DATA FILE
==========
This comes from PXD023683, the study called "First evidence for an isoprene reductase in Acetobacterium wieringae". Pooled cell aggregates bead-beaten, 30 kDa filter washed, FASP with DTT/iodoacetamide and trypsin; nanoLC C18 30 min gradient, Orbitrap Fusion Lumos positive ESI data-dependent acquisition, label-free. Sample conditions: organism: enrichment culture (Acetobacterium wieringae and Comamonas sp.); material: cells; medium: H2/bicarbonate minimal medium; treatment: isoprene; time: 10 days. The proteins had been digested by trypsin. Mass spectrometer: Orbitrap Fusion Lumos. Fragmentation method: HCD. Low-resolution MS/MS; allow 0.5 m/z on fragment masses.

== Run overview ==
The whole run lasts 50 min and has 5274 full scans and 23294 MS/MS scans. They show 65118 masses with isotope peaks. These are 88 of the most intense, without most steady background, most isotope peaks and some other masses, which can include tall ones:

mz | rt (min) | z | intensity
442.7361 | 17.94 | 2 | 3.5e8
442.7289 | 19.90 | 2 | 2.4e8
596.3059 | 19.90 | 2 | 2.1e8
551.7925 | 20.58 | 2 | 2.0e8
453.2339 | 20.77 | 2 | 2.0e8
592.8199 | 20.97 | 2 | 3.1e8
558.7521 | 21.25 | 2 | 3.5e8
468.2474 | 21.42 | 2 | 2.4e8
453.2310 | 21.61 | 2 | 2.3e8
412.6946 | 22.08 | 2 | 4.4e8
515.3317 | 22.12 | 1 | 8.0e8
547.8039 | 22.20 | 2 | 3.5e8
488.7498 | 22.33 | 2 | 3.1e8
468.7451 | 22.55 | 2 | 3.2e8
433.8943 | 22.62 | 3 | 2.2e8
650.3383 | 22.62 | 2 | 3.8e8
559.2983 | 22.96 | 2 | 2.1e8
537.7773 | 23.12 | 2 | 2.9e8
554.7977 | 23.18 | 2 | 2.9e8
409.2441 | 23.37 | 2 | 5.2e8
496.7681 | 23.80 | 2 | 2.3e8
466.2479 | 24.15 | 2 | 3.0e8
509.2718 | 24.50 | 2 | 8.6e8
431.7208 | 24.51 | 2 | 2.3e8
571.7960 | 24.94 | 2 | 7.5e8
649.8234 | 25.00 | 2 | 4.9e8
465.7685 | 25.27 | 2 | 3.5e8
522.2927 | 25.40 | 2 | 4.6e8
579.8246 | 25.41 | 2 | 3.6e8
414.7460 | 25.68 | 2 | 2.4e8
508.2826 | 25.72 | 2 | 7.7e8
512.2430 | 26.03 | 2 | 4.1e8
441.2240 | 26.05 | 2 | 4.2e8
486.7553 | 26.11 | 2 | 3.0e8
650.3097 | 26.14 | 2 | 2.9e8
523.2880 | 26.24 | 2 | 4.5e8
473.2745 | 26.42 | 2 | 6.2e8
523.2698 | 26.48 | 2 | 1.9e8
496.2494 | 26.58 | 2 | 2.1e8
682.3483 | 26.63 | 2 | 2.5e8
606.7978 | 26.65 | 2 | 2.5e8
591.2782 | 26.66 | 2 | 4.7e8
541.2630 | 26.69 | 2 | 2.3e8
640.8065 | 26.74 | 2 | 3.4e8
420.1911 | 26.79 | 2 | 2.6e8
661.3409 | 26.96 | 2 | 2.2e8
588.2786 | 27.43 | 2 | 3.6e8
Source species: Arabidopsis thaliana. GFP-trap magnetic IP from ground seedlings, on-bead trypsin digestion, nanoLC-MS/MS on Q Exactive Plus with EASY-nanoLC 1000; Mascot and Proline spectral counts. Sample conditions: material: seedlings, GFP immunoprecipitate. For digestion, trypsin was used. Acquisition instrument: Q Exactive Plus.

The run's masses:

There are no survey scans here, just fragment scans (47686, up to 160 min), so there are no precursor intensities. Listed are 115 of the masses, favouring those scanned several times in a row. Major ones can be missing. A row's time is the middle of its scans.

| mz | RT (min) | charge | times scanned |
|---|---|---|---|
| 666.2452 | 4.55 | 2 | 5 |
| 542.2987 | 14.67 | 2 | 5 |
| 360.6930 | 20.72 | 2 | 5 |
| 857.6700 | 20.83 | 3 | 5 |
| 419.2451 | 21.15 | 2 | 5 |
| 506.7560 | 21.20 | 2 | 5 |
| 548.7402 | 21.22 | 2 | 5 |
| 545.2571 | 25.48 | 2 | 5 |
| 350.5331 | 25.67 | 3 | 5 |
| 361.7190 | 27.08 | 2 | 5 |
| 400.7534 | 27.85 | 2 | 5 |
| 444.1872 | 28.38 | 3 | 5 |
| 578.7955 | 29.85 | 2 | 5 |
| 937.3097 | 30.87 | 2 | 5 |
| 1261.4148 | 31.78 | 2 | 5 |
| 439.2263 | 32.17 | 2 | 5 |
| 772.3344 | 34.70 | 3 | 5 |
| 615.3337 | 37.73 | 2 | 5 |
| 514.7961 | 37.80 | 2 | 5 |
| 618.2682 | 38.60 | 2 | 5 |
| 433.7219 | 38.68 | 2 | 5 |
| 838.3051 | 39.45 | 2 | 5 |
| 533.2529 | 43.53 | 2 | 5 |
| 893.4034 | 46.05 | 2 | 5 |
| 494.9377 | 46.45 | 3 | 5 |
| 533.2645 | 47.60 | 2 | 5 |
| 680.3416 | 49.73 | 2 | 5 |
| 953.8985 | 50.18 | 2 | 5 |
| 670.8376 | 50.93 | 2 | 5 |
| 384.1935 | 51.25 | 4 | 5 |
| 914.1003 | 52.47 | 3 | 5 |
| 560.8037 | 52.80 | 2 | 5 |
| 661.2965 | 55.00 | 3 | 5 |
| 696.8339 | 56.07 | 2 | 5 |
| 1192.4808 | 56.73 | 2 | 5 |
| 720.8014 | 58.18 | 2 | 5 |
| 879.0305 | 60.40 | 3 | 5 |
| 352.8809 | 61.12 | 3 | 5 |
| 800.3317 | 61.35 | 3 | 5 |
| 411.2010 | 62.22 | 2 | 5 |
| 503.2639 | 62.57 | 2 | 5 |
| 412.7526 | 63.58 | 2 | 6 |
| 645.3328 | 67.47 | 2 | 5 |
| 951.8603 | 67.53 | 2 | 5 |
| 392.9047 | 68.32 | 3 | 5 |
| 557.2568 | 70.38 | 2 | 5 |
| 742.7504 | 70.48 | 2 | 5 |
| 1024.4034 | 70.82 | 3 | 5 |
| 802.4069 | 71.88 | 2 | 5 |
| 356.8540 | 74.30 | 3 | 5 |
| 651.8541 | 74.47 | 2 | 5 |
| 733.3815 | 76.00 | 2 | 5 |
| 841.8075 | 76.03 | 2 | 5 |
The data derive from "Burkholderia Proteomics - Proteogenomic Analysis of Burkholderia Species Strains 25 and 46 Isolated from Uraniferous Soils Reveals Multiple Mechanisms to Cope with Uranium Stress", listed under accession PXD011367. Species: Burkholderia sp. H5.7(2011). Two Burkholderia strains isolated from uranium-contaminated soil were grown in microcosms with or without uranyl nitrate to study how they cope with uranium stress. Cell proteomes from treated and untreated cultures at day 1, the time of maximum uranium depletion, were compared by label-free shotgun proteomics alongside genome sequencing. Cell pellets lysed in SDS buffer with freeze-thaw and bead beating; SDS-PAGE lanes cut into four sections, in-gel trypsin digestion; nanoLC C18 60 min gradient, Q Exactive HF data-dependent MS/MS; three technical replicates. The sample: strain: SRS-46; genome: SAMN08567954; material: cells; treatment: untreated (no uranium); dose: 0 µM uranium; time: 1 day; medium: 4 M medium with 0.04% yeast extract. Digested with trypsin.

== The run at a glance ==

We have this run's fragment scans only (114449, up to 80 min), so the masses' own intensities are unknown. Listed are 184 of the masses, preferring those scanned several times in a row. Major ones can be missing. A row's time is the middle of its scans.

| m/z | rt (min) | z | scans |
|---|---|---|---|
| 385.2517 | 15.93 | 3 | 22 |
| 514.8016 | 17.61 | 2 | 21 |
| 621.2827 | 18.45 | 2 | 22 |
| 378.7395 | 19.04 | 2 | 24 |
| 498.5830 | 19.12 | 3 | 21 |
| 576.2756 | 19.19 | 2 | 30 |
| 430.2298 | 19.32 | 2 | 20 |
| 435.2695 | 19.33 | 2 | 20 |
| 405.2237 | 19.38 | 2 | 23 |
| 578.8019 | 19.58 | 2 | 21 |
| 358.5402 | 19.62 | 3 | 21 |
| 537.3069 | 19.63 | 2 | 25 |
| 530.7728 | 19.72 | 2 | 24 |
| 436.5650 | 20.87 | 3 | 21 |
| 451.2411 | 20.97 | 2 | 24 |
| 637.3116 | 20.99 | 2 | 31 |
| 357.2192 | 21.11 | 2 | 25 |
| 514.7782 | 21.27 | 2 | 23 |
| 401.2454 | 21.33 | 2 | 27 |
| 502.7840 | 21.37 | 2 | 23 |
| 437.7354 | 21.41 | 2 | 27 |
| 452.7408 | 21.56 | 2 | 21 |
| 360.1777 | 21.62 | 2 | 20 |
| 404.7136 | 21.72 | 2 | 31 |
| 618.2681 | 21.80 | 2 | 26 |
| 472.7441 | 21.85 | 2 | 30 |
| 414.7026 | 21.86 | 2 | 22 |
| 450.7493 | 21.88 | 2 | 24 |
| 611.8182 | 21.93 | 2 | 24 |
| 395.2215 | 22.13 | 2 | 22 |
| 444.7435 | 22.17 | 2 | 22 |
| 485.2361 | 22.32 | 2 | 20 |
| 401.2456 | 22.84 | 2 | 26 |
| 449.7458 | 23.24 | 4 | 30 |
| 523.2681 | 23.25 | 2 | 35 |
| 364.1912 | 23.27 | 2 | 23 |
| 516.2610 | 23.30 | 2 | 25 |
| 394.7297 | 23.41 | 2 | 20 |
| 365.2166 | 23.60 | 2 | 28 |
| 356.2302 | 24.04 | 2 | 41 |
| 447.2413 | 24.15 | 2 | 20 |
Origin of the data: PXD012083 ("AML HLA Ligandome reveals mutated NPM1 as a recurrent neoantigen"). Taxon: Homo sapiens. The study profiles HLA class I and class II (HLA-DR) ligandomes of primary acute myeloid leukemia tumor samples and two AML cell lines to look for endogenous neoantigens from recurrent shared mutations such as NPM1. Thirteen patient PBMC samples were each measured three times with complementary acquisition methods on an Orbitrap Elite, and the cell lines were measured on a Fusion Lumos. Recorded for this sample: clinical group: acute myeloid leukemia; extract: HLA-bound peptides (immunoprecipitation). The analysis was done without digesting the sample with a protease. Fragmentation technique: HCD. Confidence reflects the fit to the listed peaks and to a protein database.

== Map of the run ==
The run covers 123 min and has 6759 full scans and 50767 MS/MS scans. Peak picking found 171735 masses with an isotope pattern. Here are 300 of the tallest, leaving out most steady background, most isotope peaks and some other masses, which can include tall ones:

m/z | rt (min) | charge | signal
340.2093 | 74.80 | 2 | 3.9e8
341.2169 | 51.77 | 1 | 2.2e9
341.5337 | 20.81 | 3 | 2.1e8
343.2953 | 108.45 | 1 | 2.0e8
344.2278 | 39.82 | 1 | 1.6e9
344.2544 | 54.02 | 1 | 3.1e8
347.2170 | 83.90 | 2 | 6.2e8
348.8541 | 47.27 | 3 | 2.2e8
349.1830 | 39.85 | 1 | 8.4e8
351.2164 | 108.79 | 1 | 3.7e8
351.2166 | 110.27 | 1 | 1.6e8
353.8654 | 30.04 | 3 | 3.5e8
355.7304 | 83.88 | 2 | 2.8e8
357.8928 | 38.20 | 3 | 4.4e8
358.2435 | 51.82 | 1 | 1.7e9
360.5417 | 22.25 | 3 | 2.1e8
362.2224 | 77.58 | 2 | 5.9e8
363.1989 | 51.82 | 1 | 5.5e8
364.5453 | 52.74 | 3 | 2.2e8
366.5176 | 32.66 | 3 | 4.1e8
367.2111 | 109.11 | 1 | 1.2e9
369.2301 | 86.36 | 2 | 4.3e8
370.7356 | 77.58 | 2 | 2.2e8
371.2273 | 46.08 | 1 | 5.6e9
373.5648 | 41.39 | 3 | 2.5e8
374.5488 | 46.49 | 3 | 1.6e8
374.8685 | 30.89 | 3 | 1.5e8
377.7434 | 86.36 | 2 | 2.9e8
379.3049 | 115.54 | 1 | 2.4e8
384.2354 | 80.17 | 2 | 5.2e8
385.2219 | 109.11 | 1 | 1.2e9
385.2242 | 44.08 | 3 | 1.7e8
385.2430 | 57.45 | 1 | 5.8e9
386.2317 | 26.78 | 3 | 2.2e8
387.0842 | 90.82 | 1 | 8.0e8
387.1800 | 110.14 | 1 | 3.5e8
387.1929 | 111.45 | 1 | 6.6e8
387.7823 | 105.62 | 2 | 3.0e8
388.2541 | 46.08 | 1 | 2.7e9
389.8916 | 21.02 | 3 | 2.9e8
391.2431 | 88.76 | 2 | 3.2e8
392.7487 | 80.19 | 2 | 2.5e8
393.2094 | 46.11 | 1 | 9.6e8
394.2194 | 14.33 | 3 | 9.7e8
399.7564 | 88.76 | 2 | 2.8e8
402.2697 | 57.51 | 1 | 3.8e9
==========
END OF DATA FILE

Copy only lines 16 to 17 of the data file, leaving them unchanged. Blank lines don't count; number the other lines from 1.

547.8039 | 22.20 | 2 | 3.5e8
488.7498 | 22.33 | 2 | 3.1e8